The readings contained in Zen Essence emphasize that the practice of Zen requires consciousness alone and does not depend on a background in Zen Buddhism and Asian culture. The true essence of Zen resides in the relationship between mind and culture, whatever that culture might be. This unique collection of writings creates a picture of Zen not as a religion or philosophy, but as a practical science of freedom.
Kensho is the transformative glimpse of the true nature of all things. It is an experience so crucial in Zen practice that it is sometimes compared to finding an inexhaustible treasure because it reveals the potential that exists in each moment for pure awareness free from the projections of the ego. Among the traditional Zen works are a number of important texts focusing on the profound subtleties of this essential Zen awakening and the methods used in its realization. The selections here are taken from: Straightforward Explanation of the True Mind, by Korean Zen teacher Chinul (1158-1210), which provides the contextual balance needed to understand kensho by relating it to the broader teachings of the Buddhist scriptures and treatises. Several works by Japanese Zen master Hakuin (1786-1769), whose teachings emphasize the techniques used in the cultivation and application of kensho and the importance of going beyond the experience itself to apply Zen insight to the full range of human endeavors. The Book of Ease, a Chinese koan collection from the twelfth and thirteenth centuries, with commentary showing the practical dimension of classical koan practice.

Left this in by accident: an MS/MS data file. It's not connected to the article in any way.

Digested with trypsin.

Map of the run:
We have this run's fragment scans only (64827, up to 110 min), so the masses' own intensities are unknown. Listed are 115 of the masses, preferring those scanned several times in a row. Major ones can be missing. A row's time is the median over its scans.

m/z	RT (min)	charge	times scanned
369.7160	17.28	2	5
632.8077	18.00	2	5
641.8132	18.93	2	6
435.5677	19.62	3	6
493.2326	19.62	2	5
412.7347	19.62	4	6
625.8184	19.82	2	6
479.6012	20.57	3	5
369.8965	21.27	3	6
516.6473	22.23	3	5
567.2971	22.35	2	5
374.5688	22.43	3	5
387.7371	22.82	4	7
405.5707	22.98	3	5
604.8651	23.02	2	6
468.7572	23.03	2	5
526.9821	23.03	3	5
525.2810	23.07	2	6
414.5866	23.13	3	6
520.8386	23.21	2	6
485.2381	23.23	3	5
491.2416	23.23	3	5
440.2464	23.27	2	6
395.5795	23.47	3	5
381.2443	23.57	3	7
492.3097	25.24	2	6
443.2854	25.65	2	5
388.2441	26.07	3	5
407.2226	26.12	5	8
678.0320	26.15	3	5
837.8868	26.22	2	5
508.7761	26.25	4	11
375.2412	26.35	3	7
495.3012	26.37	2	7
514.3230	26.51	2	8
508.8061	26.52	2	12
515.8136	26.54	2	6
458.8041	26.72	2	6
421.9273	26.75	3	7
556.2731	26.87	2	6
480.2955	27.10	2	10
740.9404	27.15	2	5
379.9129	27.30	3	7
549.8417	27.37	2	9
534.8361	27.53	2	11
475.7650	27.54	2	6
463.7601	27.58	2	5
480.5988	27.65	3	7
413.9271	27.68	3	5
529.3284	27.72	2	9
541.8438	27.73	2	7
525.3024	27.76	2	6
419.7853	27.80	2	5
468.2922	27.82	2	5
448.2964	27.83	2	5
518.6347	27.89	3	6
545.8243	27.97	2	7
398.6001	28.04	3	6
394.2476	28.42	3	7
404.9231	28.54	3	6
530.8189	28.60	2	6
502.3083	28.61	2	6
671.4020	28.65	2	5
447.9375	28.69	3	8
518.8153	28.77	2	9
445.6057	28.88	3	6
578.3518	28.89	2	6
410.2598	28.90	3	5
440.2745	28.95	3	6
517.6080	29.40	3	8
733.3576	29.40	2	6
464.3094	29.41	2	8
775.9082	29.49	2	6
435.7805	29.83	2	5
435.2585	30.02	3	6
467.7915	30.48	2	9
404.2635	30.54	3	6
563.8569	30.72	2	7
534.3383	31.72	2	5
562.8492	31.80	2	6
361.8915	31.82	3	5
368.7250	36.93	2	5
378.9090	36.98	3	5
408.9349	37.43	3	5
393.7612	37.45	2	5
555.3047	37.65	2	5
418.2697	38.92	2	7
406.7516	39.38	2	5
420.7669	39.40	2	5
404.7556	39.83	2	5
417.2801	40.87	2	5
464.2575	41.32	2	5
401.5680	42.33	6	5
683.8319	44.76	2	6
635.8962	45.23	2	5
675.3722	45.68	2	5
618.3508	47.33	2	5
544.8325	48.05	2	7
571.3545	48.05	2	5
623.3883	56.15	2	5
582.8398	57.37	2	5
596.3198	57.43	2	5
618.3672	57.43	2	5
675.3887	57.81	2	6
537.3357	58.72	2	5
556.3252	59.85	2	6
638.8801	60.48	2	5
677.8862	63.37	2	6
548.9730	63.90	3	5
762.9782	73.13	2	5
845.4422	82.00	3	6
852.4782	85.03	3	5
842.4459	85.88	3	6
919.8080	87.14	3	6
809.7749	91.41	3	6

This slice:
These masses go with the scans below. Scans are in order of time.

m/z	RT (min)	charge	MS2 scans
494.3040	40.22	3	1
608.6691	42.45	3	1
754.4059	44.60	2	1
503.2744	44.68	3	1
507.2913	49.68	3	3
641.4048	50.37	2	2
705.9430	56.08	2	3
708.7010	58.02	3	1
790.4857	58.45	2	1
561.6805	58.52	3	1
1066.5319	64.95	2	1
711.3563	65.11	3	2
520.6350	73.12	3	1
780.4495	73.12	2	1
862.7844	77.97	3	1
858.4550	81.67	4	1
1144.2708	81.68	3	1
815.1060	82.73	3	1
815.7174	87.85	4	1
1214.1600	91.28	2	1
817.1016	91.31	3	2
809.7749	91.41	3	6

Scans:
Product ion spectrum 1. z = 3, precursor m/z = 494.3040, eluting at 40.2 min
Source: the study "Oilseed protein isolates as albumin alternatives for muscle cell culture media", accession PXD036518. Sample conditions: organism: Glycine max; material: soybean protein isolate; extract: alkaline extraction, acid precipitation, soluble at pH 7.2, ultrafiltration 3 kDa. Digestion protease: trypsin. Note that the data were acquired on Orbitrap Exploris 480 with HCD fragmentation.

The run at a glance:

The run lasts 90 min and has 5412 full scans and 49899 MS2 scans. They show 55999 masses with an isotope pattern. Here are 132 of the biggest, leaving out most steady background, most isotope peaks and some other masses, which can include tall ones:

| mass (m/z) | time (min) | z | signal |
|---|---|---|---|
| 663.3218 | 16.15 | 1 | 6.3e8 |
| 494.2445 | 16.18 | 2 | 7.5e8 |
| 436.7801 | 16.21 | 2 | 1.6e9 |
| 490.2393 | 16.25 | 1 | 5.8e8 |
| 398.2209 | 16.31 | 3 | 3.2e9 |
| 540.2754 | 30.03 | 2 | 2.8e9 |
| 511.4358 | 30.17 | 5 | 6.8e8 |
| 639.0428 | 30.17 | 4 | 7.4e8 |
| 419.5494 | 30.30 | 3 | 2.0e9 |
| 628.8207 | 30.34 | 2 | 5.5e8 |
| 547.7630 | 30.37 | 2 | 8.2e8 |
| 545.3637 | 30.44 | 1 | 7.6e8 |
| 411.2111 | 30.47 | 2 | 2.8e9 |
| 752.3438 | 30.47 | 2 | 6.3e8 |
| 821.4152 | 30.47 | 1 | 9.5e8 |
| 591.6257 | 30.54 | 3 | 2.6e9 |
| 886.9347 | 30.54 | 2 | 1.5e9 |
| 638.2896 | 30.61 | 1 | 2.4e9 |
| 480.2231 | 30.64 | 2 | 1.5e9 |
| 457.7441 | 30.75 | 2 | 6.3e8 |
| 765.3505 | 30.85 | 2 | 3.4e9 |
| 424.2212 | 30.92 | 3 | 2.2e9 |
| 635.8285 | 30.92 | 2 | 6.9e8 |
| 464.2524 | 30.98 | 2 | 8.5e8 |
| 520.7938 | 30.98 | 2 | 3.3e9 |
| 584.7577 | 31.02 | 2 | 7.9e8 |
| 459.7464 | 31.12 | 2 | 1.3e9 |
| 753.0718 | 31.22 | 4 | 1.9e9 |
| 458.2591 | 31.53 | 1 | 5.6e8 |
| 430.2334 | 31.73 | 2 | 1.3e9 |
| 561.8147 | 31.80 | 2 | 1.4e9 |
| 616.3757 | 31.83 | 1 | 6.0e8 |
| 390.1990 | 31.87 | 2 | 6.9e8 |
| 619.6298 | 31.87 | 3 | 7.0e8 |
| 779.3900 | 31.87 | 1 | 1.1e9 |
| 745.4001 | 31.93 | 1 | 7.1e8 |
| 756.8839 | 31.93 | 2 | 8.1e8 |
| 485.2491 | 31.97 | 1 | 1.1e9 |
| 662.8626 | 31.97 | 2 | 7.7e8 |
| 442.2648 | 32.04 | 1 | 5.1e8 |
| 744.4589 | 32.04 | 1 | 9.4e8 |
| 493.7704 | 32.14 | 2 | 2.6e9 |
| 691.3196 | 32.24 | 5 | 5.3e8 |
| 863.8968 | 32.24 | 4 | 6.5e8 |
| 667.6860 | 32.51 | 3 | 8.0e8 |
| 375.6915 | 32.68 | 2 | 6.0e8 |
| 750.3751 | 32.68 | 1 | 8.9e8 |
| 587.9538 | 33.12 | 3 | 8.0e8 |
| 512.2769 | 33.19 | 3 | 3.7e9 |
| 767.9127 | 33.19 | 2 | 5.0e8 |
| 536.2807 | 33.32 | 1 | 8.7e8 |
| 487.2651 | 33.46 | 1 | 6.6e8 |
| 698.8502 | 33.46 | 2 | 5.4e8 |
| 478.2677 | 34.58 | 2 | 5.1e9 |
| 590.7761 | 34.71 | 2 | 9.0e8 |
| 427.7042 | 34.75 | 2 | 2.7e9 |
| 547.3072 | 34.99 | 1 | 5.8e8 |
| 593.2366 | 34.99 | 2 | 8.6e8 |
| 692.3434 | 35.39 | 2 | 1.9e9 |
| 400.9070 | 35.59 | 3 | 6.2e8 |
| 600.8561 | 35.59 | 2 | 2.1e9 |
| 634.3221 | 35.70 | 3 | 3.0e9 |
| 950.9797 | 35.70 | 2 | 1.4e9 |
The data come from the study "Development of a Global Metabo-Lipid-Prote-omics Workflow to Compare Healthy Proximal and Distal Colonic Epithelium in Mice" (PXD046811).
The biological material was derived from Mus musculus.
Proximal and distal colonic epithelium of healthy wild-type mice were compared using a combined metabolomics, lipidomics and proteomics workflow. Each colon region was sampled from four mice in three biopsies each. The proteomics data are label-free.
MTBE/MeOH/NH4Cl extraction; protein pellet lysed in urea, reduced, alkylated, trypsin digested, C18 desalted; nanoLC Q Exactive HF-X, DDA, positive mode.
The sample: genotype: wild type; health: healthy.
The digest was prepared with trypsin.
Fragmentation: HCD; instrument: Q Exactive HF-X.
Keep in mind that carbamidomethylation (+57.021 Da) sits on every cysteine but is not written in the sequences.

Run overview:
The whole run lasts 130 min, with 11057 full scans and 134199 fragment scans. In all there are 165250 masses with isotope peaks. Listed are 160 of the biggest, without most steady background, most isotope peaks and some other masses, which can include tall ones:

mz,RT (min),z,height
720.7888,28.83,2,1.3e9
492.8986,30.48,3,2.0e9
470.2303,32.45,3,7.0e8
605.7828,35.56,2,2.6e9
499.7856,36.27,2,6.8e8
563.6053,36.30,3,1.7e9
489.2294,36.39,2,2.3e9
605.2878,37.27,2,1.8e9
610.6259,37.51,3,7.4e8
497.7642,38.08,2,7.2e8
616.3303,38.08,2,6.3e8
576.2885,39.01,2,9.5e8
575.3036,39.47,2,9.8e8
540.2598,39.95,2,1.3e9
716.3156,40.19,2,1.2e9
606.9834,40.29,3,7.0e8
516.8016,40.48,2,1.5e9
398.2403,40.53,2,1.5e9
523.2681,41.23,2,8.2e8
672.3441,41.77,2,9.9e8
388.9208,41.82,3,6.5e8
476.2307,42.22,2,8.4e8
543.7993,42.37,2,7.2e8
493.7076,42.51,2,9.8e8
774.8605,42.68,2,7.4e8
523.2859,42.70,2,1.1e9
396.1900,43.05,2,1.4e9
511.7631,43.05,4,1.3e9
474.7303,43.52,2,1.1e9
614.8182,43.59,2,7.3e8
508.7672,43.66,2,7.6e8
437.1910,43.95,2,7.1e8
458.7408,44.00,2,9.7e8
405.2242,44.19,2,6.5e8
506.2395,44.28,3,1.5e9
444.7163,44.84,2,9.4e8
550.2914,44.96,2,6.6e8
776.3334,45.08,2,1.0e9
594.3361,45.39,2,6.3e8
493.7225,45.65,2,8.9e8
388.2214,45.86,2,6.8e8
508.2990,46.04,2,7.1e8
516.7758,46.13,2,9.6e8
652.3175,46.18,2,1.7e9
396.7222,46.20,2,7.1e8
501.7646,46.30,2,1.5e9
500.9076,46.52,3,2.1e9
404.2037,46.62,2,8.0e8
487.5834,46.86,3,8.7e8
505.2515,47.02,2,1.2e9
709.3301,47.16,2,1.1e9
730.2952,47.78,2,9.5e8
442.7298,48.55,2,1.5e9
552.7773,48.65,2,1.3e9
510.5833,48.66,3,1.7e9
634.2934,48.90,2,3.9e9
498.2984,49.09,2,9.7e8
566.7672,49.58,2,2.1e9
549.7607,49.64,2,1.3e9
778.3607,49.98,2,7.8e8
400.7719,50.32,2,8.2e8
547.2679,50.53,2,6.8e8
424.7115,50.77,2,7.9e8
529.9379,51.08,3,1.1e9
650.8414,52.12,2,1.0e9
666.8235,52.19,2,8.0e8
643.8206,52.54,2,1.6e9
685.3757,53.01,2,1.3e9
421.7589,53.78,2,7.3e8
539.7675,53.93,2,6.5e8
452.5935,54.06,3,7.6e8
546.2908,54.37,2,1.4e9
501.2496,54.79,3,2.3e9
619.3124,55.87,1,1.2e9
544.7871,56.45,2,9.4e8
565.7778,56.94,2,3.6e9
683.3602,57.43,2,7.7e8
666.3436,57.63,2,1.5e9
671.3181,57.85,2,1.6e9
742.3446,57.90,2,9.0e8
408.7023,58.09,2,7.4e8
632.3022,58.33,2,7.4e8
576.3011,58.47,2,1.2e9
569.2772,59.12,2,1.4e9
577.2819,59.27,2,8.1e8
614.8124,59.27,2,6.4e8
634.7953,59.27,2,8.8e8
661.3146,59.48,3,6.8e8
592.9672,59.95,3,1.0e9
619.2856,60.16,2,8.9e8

The translator provides extensive introductory notes and detailed commentary on each of the selections to help the reader understand the inner meaning of this essential experience of Zen.
Hui-neng (638–713) is perhaps the most beloved and respected figure in Zen Buddhism. An illiterate woodcutter who attained enlightenment in a flash, he became the Sixth Patriarch of Chinese Zen, and is regarded as the founder of the "Sudden Enlightenment" school. He is the supreme exemplar of the fact that neither education nor social background has any bearing on the attainment of enlightenment. This collection of his talks, also known as the Platform or Altar Sutra, is the only Zen record of its kind to be generally honored with the appellation sutra, or scripture.
The Sutra of Hui-neng is here accompanied by Hui-neng's verse-by-verse commentary on the Diamond Sutra—in its very first published English translation ever.
This watershed volume brings together over forty teachers, ancient and modern masters from across centuries and schools, to illuminate and clarify the essential matter: the question of how to be most truly ourselves.
Includes writings from: Dogen, Hakuin, Dahui, Thich Thien-An Zenkei Shibayama, Seung Sahn, Taizan Maezumi, Sheng Yen Philip Kapleau, Robert Aitken, Jan Chozen Bays, Shodo Harada Grace Schireson, John Daido Loori, John Tarrant Barry Magid, Joan Sutherland, and many more!
The Blue Cliff Record is a translation of the Pi Yen Lu , a collection of one hundred famous Zen koans accompanied by commentaries and verses from the teachings of Chinese Zen masters. Compiled in the twelfth century, it is considered one of the great treasures of Zen literature and an essential study manual for students of Zen.